Despite South Africa having made tremendous progress in terms of expanding pre-school education, the quality of education for most black children remains inaccessible and of poor quality. These challenges however, not only lay a fragmented academic foundation for most learners to access quality early childhood education, but also reduce opportunities required for them to develop their cognitive skills and competencies. In South Africa, early childhood development and education interface the support from three national departments, namely the Department of Education, the Department of Social Development and the Department of Health (Storbeck & Moodley, 2011). Through the Department of Education, ECD is given legislative direction while the Department of Social Development offers registration services, with financial and capacity building support is to all registered ECD centres and programmes in South Africa. As such, early childhood education is not accessible to most children at Cato Manor who are in desperate need of it. Common to township challenges, Cato Crest is not immune from the high rate of unemployment, teenage pregnancies, drug abuse, high crime and poor infrastructure (Desai, 2014; eThekwini Municipality, 2004).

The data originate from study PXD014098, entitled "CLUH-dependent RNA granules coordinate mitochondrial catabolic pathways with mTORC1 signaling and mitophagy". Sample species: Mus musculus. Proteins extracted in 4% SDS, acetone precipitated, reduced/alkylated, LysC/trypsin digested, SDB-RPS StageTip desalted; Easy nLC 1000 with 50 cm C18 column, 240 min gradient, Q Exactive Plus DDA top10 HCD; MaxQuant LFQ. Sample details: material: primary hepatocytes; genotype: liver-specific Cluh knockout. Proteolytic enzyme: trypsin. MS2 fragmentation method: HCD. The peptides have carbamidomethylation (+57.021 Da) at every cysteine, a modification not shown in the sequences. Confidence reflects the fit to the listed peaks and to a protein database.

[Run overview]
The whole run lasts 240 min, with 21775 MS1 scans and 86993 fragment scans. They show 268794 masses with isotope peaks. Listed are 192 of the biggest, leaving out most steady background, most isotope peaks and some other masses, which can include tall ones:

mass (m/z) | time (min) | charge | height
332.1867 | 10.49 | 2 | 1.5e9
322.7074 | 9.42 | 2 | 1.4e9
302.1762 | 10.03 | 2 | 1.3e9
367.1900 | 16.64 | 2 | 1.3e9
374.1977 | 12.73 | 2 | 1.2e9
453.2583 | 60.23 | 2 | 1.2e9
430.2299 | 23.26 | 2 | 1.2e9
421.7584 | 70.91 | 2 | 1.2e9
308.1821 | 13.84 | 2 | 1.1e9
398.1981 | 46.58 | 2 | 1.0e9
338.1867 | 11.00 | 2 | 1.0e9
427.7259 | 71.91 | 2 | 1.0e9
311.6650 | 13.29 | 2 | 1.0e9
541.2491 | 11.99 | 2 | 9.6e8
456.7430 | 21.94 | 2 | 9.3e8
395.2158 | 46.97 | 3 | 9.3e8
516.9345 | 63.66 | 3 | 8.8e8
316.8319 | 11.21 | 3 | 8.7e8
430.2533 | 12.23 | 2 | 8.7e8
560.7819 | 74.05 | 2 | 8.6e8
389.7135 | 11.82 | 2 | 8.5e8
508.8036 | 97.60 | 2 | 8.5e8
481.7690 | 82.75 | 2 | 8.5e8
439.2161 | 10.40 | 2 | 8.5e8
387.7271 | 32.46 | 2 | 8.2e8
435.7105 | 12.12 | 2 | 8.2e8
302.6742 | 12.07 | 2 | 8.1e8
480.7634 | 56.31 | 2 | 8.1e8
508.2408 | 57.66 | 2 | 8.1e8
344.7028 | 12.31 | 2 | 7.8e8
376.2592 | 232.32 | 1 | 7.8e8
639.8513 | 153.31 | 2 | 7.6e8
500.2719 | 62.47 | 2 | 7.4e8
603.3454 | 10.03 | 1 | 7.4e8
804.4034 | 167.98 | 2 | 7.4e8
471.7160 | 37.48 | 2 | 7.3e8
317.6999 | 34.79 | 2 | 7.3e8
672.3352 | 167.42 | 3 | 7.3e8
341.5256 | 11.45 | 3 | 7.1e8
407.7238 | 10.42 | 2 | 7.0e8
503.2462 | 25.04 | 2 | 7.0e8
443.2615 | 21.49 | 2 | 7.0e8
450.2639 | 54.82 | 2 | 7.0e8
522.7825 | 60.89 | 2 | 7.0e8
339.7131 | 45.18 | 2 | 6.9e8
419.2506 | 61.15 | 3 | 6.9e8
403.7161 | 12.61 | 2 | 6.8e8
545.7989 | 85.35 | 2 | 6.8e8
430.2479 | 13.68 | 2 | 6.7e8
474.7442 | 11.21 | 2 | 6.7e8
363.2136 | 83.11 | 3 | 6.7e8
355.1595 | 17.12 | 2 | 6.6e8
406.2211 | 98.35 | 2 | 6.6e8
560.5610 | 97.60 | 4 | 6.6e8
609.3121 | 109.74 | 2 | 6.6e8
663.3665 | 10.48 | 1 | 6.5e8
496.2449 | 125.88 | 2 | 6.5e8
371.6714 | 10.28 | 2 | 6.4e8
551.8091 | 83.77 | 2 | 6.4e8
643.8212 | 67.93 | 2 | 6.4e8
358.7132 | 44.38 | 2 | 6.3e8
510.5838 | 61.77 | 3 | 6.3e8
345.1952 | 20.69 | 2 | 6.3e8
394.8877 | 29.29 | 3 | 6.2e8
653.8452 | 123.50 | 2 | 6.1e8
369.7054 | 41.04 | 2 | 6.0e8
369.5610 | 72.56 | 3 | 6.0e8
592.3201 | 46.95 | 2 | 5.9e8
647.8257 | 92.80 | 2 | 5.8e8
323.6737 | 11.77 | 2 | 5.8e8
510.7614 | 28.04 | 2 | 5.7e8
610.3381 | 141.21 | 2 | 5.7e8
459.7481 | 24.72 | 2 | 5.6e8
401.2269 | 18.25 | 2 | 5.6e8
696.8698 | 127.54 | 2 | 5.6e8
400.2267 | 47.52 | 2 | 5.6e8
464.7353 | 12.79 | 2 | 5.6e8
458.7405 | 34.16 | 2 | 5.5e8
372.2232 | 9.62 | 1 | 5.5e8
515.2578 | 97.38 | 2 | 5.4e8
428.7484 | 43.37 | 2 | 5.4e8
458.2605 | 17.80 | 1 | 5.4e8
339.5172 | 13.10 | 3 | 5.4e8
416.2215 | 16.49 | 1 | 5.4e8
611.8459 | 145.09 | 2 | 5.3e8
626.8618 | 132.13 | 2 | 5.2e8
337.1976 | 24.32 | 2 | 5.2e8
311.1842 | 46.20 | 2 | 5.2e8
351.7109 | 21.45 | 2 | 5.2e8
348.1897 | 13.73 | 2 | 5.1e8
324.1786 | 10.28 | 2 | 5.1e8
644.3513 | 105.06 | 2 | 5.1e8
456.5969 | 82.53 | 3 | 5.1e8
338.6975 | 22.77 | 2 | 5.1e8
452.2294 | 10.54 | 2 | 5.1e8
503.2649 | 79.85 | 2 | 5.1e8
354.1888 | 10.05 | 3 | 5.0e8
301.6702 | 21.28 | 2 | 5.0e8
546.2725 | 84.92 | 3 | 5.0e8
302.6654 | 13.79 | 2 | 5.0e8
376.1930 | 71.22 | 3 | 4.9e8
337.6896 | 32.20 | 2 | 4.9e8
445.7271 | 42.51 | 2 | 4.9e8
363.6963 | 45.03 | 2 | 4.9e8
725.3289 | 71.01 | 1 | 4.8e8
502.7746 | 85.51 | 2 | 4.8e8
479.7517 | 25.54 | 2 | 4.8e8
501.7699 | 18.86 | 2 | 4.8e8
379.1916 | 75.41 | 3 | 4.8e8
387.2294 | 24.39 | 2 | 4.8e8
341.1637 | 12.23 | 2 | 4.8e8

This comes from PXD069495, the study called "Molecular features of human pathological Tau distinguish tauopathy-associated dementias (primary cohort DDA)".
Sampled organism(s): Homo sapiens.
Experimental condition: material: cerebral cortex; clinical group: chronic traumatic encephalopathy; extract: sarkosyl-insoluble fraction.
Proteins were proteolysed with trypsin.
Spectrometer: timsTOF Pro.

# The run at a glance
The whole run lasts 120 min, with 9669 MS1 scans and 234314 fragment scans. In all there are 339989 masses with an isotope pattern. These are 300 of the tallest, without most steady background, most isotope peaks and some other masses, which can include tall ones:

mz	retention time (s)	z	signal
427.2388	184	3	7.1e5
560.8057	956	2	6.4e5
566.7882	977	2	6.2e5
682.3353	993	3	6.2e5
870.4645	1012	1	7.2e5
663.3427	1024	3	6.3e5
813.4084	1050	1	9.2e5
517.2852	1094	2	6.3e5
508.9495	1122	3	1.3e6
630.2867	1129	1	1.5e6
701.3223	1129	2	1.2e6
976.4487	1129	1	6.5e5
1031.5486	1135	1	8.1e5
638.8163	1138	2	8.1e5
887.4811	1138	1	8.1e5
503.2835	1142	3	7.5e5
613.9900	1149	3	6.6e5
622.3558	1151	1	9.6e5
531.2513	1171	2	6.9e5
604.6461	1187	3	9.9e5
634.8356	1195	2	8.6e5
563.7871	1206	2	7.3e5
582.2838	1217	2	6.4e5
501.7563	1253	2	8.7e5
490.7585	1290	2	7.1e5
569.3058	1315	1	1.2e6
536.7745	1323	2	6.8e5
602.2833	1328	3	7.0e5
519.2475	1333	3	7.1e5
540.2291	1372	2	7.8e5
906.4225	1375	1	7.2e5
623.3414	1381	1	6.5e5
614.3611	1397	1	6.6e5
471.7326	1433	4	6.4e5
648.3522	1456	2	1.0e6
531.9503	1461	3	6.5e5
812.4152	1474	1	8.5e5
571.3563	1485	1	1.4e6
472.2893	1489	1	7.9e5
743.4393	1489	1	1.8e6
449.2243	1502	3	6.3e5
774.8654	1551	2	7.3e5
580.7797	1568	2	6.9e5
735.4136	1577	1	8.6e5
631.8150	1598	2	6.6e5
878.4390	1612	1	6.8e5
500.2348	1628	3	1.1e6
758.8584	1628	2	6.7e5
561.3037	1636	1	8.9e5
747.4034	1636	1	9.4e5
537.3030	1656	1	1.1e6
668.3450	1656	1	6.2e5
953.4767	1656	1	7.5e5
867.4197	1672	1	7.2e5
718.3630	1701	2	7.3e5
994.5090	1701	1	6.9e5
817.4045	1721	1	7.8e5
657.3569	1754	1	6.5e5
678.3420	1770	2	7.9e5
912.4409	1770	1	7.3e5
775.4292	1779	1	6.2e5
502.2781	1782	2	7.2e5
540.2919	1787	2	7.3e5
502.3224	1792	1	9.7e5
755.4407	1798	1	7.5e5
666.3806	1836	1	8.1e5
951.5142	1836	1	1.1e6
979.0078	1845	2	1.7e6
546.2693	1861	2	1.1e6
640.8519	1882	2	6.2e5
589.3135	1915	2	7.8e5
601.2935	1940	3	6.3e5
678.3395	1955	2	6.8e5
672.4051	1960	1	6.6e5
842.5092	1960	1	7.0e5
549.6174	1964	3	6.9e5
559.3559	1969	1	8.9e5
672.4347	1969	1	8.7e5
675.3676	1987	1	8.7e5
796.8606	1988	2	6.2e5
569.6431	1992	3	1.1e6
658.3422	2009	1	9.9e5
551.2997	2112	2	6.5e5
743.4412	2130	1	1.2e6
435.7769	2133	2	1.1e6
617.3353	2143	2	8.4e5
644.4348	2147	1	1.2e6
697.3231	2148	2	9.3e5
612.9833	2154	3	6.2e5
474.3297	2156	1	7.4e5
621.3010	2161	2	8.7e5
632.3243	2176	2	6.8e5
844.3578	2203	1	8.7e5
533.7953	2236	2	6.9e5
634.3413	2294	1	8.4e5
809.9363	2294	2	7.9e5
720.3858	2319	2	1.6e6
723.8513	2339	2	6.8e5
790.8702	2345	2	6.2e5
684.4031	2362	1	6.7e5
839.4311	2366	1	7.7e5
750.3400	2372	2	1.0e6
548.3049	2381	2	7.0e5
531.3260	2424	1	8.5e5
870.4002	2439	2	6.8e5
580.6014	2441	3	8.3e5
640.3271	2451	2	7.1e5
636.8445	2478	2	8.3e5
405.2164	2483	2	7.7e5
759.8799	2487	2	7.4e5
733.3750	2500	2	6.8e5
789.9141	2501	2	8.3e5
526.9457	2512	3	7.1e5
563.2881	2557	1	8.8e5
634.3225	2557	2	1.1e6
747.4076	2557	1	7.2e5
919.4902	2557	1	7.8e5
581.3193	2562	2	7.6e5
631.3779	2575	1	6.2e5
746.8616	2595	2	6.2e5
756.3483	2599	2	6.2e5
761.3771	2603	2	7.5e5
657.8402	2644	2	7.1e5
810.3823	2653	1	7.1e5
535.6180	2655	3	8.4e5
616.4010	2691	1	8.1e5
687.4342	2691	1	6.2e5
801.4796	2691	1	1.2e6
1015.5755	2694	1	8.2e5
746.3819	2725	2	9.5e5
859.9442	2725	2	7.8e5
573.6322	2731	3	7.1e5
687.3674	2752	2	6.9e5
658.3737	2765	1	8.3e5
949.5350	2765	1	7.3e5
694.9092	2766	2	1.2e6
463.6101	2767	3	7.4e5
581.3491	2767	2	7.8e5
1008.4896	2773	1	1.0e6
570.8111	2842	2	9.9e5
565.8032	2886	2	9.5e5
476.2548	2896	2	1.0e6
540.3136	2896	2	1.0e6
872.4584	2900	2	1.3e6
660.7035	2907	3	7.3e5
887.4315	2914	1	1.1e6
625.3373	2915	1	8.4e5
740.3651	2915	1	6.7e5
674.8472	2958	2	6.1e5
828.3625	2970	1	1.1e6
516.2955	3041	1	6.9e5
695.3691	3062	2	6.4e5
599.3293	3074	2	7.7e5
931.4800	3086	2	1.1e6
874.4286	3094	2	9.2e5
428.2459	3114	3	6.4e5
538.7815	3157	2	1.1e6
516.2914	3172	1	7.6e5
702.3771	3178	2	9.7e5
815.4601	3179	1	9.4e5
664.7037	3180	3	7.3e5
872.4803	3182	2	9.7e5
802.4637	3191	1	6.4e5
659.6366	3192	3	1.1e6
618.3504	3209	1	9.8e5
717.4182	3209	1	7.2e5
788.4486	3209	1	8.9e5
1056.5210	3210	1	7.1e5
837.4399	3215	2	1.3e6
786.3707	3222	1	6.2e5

Despite the strides made in education sector since 1994, in terms of expanding early childhood development to the poor children, the sector is still confronted with multiple challenges. These challenges continue to undermine the quality of early childhood development as a fundamental building block of the education system in South Africa (Hall, 2015). The National Development Plan (2011, p. 300) highlight that “the quality and coverage of early childhood development services for children ages 0 to 4 are poor”. Thus, with the prevalence of poverty, unemployment and inequalities in South African townships and informal settlements, the lack of access and quality provision of early childhood development services reinforce each other in building a fragmented foundation phase for children to progress socially and academically. The problems under investigation in this chapter relate to the challenges pertaining to limited access and quality of early childhood development services. The chapter is based empirical research as well as secondary data in the form of books, book chapter and accredited journals. The empirical part comprised of 17 participants selected from the ECD centers, formal or informal.

Key Terms in this Chapter